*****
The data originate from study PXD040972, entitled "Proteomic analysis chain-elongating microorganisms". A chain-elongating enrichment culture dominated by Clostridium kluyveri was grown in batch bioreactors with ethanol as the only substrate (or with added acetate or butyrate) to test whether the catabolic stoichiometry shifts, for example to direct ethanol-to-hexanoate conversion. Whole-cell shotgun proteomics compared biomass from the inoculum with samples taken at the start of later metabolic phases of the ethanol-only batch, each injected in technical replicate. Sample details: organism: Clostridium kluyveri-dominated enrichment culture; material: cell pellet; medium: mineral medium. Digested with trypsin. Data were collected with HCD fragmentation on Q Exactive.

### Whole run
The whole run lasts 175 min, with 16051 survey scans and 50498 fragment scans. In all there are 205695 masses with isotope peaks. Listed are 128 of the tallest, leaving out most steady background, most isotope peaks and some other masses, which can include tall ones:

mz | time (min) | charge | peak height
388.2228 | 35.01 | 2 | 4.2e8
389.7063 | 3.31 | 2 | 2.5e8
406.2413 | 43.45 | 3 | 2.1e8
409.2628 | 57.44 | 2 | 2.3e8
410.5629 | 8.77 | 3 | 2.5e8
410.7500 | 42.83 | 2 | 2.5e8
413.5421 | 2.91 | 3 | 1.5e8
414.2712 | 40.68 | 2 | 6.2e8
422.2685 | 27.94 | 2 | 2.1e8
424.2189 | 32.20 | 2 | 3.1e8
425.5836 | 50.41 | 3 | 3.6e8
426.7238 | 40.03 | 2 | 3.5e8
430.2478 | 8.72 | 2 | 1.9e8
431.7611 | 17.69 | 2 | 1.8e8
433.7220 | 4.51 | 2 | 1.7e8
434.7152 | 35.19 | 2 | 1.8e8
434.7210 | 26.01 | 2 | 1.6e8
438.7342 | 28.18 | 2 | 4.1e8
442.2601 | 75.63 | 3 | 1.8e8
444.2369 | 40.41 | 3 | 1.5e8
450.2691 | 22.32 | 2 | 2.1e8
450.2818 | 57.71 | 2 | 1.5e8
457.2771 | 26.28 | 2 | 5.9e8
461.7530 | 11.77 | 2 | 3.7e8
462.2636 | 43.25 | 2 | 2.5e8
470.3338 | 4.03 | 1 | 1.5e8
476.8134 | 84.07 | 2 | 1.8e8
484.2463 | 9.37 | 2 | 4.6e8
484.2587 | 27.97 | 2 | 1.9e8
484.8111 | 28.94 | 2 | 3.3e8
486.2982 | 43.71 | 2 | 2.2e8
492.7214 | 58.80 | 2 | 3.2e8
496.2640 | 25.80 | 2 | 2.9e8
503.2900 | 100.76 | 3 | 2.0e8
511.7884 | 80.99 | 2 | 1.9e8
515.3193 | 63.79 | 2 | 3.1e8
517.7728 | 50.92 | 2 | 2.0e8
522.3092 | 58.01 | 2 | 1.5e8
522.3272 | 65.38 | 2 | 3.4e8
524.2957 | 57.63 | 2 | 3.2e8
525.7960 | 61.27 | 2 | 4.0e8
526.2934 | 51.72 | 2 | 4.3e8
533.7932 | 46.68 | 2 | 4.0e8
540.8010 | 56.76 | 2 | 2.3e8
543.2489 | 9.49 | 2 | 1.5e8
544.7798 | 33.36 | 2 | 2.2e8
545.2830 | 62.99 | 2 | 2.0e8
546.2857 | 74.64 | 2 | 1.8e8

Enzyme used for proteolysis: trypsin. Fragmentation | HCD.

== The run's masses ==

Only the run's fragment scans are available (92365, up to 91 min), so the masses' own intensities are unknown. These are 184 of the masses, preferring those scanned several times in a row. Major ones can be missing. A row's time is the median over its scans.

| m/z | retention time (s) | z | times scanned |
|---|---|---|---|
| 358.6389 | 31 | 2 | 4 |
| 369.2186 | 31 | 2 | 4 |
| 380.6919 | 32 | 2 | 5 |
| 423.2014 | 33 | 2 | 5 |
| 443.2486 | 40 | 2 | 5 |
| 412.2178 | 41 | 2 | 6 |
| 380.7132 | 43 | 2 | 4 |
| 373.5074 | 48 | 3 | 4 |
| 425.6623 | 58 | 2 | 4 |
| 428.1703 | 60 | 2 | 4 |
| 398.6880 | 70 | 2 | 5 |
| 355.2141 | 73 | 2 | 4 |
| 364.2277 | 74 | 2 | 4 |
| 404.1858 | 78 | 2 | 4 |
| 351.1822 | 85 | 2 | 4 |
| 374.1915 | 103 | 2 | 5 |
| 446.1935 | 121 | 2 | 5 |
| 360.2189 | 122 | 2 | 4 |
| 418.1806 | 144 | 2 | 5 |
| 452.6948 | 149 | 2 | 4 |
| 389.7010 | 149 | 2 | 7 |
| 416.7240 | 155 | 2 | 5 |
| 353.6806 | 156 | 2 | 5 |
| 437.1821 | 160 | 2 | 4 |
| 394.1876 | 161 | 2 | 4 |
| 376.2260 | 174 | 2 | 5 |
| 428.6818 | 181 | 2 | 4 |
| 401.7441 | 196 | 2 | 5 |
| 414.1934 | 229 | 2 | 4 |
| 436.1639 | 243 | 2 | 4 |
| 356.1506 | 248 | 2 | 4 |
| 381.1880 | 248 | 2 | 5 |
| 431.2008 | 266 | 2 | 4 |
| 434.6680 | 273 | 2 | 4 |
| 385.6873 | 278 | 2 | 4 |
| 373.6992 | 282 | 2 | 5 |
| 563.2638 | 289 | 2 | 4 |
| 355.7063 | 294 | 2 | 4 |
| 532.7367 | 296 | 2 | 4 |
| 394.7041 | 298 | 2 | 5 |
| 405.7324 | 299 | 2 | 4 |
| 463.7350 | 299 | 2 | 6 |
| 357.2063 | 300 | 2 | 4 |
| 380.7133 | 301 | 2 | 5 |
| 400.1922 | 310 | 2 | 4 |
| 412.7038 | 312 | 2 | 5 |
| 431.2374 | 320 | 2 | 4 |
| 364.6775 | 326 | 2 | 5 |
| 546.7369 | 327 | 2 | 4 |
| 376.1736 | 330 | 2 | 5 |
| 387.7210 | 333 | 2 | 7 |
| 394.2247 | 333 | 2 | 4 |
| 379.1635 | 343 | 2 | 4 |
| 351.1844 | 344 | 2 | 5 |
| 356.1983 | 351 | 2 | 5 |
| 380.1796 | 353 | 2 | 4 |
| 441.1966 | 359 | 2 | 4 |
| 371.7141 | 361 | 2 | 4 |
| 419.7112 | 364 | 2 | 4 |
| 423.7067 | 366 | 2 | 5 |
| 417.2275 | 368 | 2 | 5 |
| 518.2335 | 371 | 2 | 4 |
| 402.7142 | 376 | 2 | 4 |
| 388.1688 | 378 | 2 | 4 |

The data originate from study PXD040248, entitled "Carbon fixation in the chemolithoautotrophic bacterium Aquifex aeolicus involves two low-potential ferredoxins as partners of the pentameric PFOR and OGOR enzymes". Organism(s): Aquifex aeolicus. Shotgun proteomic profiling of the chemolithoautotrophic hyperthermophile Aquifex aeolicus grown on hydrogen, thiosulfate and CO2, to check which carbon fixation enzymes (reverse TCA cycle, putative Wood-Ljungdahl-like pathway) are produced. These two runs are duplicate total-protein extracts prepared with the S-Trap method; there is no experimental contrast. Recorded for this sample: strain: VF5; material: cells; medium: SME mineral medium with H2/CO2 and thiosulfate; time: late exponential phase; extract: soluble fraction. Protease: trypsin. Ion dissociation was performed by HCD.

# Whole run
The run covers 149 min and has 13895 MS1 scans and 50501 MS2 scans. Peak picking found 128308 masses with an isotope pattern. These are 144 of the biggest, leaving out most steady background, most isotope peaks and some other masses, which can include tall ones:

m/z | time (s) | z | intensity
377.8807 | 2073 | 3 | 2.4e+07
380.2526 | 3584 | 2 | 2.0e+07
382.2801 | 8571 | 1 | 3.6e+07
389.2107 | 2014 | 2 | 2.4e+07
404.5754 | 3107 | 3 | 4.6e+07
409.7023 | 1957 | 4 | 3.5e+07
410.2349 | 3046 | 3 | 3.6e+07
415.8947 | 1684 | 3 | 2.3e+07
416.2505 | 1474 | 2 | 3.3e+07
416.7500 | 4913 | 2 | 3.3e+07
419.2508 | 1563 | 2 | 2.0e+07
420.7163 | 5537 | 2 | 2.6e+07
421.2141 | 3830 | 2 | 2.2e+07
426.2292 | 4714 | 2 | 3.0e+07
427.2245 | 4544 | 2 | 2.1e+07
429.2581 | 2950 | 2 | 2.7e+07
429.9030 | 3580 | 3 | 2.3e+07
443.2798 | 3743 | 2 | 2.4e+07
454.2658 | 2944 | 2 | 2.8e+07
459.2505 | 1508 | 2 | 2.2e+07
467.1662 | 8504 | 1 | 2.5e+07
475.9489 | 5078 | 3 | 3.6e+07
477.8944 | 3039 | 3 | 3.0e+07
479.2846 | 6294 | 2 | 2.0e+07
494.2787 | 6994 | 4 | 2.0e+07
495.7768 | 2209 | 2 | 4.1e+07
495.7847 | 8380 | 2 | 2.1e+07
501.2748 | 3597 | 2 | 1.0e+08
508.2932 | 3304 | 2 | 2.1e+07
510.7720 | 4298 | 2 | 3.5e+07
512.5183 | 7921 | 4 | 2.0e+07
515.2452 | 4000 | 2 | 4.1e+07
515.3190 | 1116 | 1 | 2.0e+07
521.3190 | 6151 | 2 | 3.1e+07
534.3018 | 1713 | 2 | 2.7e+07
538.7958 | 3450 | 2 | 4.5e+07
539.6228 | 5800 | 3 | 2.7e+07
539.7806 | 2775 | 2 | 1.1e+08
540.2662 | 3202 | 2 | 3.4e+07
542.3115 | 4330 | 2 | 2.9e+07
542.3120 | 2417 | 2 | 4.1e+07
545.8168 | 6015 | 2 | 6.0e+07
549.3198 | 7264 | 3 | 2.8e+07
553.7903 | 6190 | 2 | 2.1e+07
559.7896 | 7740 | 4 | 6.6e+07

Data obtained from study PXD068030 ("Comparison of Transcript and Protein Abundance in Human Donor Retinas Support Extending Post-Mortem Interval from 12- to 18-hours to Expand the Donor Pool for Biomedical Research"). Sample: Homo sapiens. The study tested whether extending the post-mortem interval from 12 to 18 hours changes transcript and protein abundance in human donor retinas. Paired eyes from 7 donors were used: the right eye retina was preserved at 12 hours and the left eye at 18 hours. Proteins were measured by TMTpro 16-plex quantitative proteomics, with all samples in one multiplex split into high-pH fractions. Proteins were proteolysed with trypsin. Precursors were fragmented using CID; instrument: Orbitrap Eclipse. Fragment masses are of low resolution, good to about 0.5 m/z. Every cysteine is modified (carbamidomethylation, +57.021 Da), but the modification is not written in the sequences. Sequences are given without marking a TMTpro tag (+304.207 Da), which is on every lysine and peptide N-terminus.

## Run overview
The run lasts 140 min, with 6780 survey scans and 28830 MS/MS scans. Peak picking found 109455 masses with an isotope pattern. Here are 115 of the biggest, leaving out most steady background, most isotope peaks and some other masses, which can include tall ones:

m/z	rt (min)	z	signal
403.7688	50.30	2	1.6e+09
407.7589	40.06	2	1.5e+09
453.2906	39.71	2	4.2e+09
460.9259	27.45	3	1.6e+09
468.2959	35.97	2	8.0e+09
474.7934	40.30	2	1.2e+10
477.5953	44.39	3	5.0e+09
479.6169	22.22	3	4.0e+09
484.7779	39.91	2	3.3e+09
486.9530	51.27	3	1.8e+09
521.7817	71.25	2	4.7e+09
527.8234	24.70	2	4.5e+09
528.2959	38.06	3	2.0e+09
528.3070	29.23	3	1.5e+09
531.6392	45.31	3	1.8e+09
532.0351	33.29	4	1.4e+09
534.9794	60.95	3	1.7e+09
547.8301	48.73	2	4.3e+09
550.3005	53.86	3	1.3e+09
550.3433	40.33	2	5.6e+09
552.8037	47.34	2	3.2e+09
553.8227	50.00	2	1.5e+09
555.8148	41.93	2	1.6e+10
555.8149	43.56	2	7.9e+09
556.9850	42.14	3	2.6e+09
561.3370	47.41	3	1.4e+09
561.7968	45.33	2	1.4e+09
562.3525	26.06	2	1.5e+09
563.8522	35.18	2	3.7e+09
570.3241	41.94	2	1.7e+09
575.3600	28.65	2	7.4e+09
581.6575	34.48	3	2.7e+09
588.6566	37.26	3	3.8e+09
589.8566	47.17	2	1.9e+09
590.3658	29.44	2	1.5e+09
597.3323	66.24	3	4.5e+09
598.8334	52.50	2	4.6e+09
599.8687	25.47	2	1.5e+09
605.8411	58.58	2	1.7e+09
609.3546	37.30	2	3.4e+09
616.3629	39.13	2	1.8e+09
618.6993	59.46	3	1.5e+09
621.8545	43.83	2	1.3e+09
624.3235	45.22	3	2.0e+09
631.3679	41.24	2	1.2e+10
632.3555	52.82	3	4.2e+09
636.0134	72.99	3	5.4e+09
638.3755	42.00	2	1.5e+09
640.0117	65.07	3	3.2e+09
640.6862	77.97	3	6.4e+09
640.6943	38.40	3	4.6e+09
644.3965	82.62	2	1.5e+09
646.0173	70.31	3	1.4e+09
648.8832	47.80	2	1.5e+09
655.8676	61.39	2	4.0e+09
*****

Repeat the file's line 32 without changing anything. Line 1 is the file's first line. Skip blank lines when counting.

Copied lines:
484.2463 | 9.37 | 2 | 4.6e8